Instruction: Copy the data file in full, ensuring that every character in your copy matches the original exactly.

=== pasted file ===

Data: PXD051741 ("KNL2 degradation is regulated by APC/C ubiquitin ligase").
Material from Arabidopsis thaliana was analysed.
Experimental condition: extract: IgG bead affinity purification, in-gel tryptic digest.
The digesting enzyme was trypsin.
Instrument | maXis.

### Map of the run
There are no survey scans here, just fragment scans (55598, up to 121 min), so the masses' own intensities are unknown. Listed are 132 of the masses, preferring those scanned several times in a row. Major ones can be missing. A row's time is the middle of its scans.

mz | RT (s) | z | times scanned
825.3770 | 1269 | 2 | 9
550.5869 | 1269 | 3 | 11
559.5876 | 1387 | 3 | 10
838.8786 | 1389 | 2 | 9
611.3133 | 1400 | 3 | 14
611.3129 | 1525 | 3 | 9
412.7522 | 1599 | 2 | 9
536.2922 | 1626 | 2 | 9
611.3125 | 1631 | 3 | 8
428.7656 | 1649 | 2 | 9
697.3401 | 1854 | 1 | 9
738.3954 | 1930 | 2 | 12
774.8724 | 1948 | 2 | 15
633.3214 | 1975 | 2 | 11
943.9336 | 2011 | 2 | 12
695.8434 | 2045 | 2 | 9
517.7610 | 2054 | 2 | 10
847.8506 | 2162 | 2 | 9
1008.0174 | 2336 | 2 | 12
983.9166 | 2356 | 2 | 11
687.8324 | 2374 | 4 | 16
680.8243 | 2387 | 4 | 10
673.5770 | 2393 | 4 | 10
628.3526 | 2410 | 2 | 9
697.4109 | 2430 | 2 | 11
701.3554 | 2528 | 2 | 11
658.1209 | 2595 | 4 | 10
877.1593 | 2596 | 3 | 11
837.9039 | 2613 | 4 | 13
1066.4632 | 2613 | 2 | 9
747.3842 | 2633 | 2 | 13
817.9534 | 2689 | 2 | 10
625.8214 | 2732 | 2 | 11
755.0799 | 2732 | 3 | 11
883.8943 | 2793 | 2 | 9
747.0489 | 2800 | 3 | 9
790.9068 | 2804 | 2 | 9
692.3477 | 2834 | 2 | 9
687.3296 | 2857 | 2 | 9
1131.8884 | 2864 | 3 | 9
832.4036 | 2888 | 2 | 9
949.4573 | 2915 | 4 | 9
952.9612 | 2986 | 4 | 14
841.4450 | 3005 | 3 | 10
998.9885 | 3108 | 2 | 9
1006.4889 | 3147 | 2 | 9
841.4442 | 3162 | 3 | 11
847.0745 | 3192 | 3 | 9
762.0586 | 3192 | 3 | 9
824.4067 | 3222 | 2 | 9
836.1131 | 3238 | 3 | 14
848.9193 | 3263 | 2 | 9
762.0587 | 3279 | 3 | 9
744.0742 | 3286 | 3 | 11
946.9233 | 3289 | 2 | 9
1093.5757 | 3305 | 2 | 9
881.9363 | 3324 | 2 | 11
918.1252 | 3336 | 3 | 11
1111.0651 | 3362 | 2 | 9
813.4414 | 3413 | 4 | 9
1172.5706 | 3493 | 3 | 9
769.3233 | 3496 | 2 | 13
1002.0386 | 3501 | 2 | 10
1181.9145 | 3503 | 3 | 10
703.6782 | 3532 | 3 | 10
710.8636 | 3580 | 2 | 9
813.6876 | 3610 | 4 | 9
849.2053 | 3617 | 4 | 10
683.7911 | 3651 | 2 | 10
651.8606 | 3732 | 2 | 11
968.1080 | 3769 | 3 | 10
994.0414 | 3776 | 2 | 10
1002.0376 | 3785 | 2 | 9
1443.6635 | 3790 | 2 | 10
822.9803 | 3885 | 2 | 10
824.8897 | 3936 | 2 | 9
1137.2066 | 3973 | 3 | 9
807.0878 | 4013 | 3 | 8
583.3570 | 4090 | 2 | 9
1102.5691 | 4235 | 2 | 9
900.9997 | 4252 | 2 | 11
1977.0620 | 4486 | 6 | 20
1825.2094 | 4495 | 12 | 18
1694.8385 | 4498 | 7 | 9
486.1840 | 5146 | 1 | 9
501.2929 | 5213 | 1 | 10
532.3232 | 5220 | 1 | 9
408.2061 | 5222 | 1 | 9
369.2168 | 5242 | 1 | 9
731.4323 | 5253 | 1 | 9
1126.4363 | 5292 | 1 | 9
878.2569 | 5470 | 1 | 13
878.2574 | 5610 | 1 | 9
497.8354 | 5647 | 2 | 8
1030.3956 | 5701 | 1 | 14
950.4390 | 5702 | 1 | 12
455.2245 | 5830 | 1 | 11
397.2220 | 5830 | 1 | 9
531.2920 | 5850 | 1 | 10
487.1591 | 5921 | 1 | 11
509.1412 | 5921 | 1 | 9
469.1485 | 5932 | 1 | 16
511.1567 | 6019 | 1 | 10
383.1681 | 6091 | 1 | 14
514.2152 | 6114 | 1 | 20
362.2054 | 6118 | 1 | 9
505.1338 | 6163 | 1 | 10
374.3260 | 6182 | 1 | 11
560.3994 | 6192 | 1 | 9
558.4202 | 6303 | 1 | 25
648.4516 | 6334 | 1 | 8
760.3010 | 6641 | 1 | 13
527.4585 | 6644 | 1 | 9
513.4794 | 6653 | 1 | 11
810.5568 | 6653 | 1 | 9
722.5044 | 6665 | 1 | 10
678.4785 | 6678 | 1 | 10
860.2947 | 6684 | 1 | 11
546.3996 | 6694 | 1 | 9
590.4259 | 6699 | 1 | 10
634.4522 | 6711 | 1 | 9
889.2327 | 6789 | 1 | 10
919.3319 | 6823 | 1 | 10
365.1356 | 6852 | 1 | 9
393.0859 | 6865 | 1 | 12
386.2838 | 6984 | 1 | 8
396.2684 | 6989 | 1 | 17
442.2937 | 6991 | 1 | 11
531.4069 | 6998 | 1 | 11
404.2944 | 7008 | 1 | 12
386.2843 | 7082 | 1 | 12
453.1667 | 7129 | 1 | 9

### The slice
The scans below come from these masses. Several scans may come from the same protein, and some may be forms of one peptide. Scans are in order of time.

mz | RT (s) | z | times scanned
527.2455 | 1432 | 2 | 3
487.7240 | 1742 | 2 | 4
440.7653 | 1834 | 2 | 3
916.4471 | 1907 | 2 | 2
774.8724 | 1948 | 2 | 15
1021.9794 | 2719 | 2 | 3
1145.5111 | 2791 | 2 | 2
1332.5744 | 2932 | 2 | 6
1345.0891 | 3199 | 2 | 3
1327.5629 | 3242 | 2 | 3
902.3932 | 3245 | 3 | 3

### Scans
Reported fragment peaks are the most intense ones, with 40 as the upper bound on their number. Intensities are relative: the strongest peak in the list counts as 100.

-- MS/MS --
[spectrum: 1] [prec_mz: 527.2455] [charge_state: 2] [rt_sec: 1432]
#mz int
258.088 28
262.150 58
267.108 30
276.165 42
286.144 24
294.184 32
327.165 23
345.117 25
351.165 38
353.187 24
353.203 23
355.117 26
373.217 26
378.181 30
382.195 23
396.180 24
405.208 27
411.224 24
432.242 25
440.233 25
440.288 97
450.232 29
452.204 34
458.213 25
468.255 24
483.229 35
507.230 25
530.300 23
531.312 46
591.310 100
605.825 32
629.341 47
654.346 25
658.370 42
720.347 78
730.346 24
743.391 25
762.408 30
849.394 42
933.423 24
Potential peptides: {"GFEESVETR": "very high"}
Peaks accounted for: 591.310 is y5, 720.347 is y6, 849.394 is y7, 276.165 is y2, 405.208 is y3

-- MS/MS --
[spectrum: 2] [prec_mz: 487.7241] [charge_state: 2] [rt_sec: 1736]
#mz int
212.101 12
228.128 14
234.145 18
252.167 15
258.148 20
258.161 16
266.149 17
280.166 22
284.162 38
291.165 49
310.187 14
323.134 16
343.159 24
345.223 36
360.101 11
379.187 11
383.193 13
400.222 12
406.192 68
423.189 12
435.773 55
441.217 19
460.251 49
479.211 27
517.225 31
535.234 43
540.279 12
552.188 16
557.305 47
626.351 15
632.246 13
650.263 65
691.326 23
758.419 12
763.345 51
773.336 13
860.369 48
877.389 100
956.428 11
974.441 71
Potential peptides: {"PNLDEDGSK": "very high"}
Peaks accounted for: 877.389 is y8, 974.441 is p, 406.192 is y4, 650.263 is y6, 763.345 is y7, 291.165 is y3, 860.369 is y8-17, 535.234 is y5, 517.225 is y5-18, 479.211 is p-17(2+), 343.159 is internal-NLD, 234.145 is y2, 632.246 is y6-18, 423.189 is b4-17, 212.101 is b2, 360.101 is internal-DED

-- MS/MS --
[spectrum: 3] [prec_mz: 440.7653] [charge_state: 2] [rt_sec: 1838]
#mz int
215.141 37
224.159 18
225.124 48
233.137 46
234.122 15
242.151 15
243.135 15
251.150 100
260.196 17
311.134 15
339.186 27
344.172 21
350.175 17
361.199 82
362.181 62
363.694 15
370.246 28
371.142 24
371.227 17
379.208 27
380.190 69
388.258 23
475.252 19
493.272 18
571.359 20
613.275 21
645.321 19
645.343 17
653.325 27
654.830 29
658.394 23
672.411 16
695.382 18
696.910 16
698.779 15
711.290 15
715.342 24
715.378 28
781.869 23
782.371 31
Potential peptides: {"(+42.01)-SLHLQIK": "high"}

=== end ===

Data: PXD051741 ("KNL2 degradation is regulated by APC/C ubiquitin ligase").
Material from Arabidopsis thaliana was analysed.
Experimental condition: extract: IgG bead affinity purification, in-gel tryptic digest.
The digesting enzyme was trypsin.
Instrument | maXis.

### Map of the run
There are no survey scans here, just fragment scans (55598, up to 121 min), so the masses' own intensities are unknown. Listed are 132 of the masses, preferring those scanned several times in a row. Major ones can be missing. A row's time is the middle of its scans.

mz | RT (s) | z | times scanned
825.3770 | 1269 | 2 | 9
550.5869 | 1269 | 3 | 11
559.5876 | 1387 | 3 | 10
838.8786 | 1389 | 2 | 9
611.3133 | 1400 | 3 | 14
611.3129 | 1525 | 3 | 9
412.7522 | 1599 | 2 | 9
536.2922 | 1626 | 2 | 9
611.3125 | 1631 | 3 | 8
428.7656 | 1649 | 2 | 9
697.3401 | 1854 | 1 | 9
738.3954 | 1930 | 2 | 12
774.8724 | 1948 | 2 | 15
633.3214 | 1975 | 2 | 11
943.9336 | 2011 | 2 | 12
695.8434 | 2045 | 2 | 9
517.7610 | 2054 | 2 | 10
847.8506 | 2162 | 2 | 9
1008.0174 | 2336 | 2 | 12
983.9166 | 2356 | 2 | 11
687.8324 | 2374 | 4 | 16
680.8243 | 2387 | 4 | 10
673.5770 | 2393 | 4 | 10
628.3526 | 2410 | 2 | 9
697.4109 | 2430 | 2 | 11
701.3554 | 2528 | 2 | 11
658.1209 | 2595 | 4 | 10
877.1593 | 2596 | 3 | 11
837.9039 | 2613 | 4 | 13
1066.4632 | 2613 | 2 | 9
747.3842 | 2633 | 2 | 13
817.9534 | 2689 | 2 | 10
625.8214 | 2732 | 2 | 11
755.0799 | 2732 | 3 | 11
883.8943 | 2793 | 2 | 9
747.0489 | 2800 | 3 | 9
790.9068 | 2804 | 2 | 9
692.3477 | 2834 | 2 | 9
687.3296 | 2857 | 2 | 9
1131.8884 | 2864 | 3 | 9
832.4036 | 2888 | 2 | 9
949.4573 | 2915 | 4 | 9
952.9612 | 2986 | 4 | 14
841.4450 | 3005 | 3 | 10
998.9885 | 3108 | 2 | 9
1006.4889 | 3147 | 2 | 9
841.4442 | 3162 | 3 | 11
847.0745 | 3192 | 3 | 9
762.0586 | 3192 | 3 | 9
824.4067 | 3222 | 2 | 9
836.1131 | 3238 | 3 | 14
848.9193 | 3263 | 2 | 9
762.0587 | 3279 | 3 | 9
744.0742 | 3286 | 3 | 11
946.9233 | 3289 | 2 | 9
1093.5757 | 3305 | 2 | 9
881.9363 | 3324 | 2 | 11
918.1252 | 3336 | 3 | 11
1111.0651 | 3362 | 2 | 9
813.4414 | 3413 | 4 | 9
1172.5706 | 3493 | 3 | 9
769.3233 | 3496 | 2 | 13
1002.0386 | 3501 | 2 | 10
1181.9145 | 3503 | 3 | 10
703.6782 | 3532 | 3 | 10
710.8636 | 3580 | 2 | 9
813.6876 | 3610 | 4 | 9
849.2053 | 3617 | 4 | 10
683.7911 | 3651 | 2 | 10
651.8606 | 3732 | 2 | 11
968.1080 | 3769 | 3 | 10
994.0414 | 3776 | 2 | 10
1002.0376 | 3785 | 2 | 9
1443.6635 | 3790 | 2 | 10
822.9803 | 3885 | 2 | 10
824.8897 | 3936 | 2 | 9
1137.2066 | 3973 | 3 | 9
807.0878 | 4013 | 3 | 8
583.3570 | 4090 | 2 | 9
1102.5691 | 4235 | 2 | 9
900.9997 | 4252 | 2 | 11
1977.0620 | 4486 | 6 | 20
1825.2094 | 4495 | 12 | 18
1694.8385 | 4498 | 7 | 9
486.1840 | 5146 | 1 | 9
501.2929 | 5213 | 1 | 10
532.3232 | 5220 | 1 | 9
408.2061 | 5222 | 1 | 9
369.2168 | 5242 | 1 | 9
731.4323 | 5253 | 1 | 9
1126.4363 | 5292 | 1 | 9
878.2569 | 5470 | 1 | 13
878.2574 | 5610 | 1 | 9
497.8354 | 5647 | 2 | 8
1030.3956 | 5701 | 1 | 14
950.4390 | 5702 | 1 | 12
455.2245 | 5830 | 1 | 11
397.2220 | 5830 | 1 | 9
531.2920 | 5850 | 1 | 10
487.1591 | 5921 | 1 | 11
509.1412 | 5921 | 1 | 9
469.1485 | 5932 | 1 | 16
511.1567 | 6019 | 1 | 10
383.1681 | 6091 | 1 | 14
514.2152 | 6114 | 1 | 20
362.2054 | 6118 | 1 | 9
505.1338 | 6163 | 1 | 10
374.3260 | 6182 | 1 | 11
560.3994 | 6192 | 1 | 9
558.4202 | 6303 | 1 | 25
648.4516 | 6334 | 1 | 8
760.3010 | 6641 | 1 | 13
527.4585 | 6644 | 1 | 9
513.4794 | 6653 | 1 | 11
810.5568 | 6653 | 1 | 9
722.5044 | 6665 | 1 | 10
678.4785 | 6678 | 1 | 10
860.2947 | 6684 | 1 | 11
546.3996 | 6694 | 1 | 9
590.4259 | 6699 | 1 | 10
634.4522 | 6711 | 1 | 9
889.2327 | 6789 | 1 | 10
919.3319 | 6823 | 1 | 10
365.1356 | 6852 | 1 | 9
393.0859 | 6865 | 1 | 12
386.2838 | 6984 | 1 | 8
396.2684 | 6989 | 1 | 17
442.2937 | 6991 | 1 | 11
531.4069 | 6998 | 1 | 11
404.2944 | 7008 | 1 | 12
386.2843 | 7082 | 1 | 12
453.1667 | 7129 | 1 | 9

### The slice
The scans below come from these masses. Several scans may come from the same protein, and some may be forms of one peptide. Scans are in order of time.

mz | RT (s) | z | times scanned
527.2455 | 1432 | 2 | 3
487.7240 | 1742 | 2 | 4
440.7653 | 1834 | 2 | 3
916.4471 | 1907 | 2 | 2
774.8724 | 1948 | 2 | 15
1021.9794 | 2719 | 2 | 3
1145.5111 | 2791 | 2 | 2
1332.5744 | 2932 | 2 | 6
1345.0891 | 3199 | 2 | 3
1327.5629 | 3242 | 2 | 3
902.3932 | 3245 | 3 | 3

### Scans
Reported fragment peaks are the most intense ones, with 40 as the upper bound on their number. Intensities are relative: the strongest peak in the list counts as 100.

-- MS/MS --
[spectrum: 1] [prec_mz: 527.2455] [charge_state: 2] [rt_sec: 1432]
#mz int
258.088 28
262.150 58
267.108 30
276.165 42
286.144 24
294.184 32
327.165 23
345.117 25
351.165 38
353.187 24
353.203 23
355.117 26
373.217 26
378.181 30
382.195 23
396.180 24
405.208 27
411.224 24
432.242 25
440.233 25
440.288 97
450.232 29
452.204 34
458.213 25
468.255 24
483.229 35
507.230 25
530.300 23
531.312 46
591.310 100
605.825 32
629.341 47
654.346 25
658.370 42
720.347 78
730.346 24
743.391 25
762.408 30
849.394 42
933.423 24
Potential peptides: {"GFEESVETR": "very high"}
Peaks accounted for: 591.310 is y5, 720.347 is y6, 849.394 is y7, 276.165 is y2, 405.208 is y3

-- MS/MS --
[spectrum: 2] [prec_mz: 487.7241] [charge_state: 2] [rt_sec: 1736]
#mz int
212.101 12
228.128 14
234.145 18
252.167 15
258.148 20
258.161 16
266.149 17
280.166 22
284.162 38
291.165 49
310.187 14
323.134 16
343.159 24
345.223 36
360.101 11
379.187 11
383.193 13
400.222 12
406.192 68
423.189 12
435.773 55
441.217 19
460.251 49
479.211 27
517.225 31
535.234 43
540.279 12
552.188 16
557.305 47
626.351 15
632.246 13
650.263 65
691.326 23
758.419 12
763.345 51
773.336 13
860.369 48
877.389 100
956.428 11
974.441 71
Potential peptides: {"PNLDEDGSK": "very high"}
Peaks accounted for: 877.389 is y8, 974.441 is p, 406.192 is y4, 650.263 is y6, 763.345 is y7, 291.165 is y3, 860.369 is y8-17, 535.234 is y5, 517.225 is y5-18, 479.211 is p-17(2+), 343.159 is internal-NLD, 234.145 is y2, 632.246 is y6-18, 423.189 is b4-17, 212.101 is b2, 360.101 is internal-DED

-- MS/MS --
[spectrum: 3] [prec_mz: 440.7653] [charge_state: 2] [rt_sec: 1838]
#mz int
215.141 37
224.159 18
225.124 48
233.137 46
234.122 15
242.151 15
243.135 15
251.150 100
260.196 17
311.134 15
339.186 27
344.172 21
350.175 17
361.199 82
362.181 62
363.694 15
370.246 28
371.142 24
371.227 17
379.208 27
380.190 69
388.258 23
475.252 19
493.272 18
571.359 20
613.275 21
645.321 19
645.343 17
653.325 27
654.830 29
658.394 23
672.411 16
695.382 18
696.910 16
698.779 15
711.290 15
715.342 24
715.378 28
781.869 23
782.371 31
Potential peptides: {"(+42.01)-SLHLQIK": "high"}